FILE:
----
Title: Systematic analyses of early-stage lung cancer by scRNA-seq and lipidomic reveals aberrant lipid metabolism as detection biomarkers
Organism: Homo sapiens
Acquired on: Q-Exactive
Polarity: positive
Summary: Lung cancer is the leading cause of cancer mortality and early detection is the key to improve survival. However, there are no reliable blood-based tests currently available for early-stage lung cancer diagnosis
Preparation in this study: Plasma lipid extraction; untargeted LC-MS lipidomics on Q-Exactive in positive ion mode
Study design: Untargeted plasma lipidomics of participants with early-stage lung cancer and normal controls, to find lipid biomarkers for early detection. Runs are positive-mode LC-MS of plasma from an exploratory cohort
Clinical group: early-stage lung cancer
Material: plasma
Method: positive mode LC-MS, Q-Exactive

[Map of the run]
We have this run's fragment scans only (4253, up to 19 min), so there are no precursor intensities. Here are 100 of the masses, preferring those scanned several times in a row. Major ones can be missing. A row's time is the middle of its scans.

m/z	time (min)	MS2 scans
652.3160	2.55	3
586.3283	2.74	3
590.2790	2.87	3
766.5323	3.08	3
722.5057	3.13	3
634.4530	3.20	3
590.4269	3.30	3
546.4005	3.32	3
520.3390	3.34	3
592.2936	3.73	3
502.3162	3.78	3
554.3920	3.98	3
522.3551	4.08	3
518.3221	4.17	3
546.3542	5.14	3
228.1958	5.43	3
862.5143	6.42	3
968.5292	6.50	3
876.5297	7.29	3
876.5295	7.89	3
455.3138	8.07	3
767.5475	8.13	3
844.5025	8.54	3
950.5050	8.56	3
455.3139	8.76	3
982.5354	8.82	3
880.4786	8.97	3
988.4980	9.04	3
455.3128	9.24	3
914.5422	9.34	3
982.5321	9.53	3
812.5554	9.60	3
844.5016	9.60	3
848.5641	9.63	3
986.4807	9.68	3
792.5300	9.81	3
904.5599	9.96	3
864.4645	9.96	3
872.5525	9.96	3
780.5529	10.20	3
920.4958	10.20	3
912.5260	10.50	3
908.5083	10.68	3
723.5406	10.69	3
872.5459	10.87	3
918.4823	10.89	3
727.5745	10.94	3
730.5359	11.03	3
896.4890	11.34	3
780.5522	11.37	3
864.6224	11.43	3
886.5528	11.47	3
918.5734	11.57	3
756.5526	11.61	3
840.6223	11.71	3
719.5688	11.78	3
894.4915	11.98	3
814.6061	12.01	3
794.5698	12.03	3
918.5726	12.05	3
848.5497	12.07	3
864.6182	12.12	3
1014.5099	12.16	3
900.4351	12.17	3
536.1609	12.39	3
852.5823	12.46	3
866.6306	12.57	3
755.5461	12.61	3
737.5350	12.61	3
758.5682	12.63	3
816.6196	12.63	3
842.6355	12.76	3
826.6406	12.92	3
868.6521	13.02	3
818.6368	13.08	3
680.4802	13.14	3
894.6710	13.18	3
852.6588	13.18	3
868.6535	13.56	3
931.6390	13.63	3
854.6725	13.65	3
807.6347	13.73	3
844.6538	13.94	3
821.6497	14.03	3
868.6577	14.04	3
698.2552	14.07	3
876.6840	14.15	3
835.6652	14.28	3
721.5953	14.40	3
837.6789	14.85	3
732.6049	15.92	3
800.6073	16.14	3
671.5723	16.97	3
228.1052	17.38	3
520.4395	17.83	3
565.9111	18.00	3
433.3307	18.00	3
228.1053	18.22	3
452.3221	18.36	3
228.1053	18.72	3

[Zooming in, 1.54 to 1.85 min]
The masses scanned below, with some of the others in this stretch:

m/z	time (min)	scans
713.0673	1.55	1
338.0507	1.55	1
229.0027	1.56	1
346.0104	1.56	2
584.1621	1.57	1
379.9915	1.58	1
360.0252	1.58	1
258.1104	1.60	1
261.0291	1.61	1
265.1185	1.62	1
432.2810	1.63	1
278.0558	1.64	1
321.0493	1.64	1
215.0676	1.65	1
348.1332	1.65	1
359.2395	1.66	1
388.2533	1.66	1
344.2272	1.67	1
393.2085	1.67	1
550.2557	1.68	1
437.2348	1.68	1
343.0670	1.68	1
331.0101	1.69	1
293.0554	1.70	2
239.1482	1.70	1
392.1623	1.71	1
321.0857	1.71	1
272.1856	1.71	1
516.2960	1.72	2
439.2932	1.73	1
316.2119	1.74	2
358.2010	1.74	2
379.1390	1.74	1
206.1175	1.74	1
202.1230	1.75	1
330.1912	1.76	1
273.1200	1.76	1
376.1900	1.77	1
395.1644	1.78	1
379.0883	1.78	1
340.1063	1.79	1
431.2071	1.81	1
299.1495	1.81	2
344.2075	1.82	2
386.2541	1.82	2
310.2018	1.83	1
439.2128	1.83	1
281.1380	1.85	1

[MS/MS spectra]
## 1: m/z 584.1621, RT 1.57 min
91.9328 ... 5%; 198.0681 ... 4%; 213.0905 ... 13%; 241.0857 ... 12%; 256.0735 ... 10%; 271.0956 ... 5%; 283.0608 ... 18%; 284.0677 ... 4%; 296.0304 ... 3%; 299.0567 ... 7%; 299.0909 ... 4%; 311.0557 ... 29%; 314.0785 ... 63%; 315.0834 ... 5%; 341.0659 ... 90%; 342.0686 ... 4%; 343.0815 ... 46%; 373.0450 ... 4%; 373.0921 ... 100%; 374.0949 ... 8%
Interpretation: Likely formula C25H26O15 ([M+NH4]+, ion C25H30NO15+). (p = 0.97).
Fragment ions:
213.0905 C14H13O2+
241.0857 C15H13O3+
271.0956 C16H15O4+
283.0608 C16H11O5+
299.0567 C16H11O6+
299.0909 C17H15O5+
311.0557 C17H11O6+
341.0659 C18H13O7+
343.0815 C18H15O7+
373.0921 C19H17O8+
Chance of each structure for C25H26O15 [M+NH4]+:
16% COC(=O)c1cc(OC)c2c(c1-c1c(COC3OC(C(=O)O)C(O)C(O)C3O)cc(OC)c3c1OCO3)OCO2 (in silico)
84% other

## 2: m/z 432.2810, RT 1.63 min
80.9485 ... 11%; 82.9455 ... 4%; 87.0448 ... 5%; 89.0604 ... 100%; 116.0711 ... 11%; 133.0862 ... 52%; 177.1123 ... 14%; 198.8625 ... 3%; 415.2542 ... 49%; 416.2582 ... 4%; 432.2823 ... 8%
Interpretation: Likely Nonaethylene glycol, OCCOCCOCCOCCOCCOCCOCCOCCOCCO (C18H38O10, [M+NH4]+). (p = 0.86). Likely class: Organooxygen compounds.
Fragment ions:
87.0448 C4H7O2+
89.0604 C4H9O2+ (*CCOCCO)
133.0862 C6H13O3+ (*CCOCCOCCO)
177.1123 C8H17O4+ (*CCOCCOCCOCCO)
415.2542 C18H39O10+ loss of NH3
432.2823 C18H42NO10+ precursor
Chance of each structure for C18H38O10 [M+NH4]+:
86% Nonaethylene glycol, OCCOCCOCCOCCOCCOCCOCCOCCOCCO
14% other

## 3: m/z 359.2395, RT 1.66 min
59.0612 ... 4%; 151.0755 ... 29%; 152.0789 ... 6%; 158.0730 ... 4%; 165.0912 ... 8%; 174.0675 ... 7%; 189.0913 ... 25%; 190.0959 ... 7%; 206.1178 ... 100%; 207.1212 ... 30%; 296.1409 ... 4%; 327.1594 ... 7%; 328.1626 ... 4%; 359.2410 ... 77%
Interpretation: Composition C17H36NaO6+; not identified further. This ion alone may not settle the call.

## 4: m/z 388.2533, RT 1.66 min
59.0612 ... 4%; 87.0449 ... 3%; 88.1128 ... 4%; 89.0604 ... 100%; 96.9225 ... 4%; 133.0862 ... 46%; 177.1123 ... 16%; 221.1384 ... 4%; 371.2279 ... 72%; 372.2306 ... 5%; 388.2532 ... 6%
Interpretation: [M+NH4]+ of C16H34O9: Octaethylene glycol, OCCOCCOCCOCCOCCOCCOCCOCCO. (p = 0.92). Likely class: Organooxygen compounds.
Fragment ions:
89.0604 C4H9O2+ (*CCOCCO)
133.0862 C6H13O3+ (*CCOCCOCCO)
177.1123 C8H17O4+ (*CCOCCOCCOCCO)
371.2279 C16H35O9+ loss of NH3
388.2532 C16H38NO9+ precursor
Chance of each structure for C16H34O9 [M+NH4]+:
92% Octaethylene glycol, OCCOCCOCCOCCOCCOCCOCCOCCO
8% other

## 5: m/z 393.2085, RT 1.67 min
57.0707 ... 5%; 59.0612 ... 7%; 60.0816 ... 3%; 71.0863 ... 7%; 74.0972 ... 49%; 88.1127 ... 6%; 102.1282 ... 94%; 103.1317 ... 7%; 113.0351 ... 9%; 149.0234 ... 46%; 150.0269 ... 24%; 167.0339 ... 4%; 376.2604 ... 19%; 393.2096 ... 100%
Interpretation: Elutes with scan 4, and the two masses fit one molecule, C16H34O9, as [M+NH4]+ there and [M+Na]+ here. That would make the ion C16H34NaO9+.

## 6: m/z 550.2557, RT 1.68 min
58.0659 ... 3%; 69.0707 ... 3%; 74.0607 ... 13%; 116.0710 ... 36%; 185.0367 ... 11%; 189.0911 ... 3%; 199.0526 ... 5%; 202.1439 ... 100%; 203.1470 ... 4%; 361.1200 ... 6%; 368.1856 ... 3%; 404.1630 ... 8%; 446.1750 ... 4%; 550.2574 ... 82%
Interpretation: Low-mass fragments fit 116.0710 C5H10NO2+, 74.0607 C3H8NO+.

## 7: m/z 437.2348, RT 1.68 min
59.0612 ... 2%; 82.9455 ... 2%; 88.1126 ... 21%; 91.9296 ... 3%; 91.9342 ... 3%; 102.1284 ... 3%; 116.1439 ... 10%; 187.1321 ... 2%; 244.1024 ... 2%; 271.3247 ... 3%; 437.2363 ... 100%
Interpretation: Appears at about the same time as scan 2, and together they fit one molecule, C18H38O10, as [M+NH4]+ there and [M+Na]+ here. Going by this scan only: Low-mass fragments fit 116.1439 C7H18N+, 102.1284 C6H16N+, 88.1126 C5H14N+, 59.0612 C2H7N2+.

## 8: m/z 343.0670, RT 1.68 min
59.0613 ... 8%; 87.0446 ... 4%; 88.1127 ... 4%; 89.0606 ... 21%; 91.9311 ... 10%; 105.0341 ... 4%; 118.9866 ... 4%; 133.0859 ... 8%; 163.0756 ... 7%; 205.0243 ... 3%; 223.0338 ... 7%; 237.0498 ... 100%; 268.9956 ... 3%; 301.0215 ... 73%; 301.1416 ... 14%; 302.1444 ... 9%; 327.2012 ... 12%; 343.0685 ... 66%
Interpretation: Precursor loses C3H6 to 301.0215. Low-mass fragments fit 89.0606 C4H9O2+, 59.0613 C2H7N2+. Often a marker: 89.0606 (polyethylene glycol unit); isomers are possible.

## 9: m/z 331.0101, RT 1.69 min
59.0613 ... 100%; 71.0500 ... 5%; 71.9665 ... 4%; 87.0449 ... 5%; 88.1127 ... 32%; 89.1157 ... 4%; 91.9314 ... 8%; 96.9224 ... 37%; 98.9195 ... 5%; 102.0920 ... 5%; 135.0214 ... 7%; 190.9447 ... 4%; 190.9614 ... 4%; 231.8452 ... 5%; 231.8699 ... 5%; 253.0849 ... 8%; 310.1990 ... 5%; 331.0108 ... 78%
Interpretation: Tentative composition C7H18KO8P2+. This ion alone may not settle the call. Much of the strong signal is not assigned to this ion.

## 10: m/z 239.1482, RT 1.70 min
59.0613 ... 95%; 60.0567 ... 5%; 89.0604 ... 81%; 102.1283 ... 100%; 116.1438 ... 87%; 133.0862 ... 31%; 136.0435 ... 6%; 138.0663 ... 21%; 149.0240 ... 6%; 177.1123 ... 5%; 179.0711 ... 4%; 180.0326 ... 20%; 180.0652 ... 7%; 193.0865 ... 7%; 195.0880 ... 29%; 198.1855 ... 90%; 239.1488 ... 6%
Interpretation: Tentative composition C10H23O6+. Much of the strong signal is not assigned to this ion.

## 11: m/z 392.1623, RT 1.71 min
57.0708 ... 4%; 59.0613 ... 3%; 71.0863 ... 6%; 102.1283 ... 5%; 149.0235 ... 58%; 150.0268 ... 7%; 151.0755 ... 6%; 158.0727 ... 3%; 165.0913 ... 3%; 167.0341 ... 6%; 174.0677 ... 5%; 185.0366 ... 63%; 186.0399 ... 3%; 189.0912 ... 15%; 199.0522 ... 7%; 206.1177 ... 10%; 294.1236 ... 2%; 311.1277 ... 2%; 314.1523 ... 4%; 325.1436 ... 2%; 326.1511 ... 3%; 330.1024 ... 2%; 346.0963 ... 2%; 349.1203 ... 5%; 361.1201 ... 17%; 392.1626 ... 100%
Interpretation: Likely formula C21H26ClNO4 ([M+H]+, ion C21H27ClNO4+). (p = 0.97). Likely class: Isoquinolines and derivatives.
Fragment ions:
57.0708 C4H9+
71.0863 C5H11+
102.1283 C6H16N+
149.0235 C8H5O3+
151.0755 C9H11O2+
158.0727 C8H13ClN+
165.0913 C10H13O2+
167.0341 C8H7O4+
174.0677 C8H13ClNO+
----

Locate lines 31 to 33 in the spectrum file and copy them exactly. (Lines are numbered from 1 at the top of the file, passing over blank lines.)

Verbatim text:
968.5292	6.50	3
876.5297	7.29	3
876.5295	7.89	3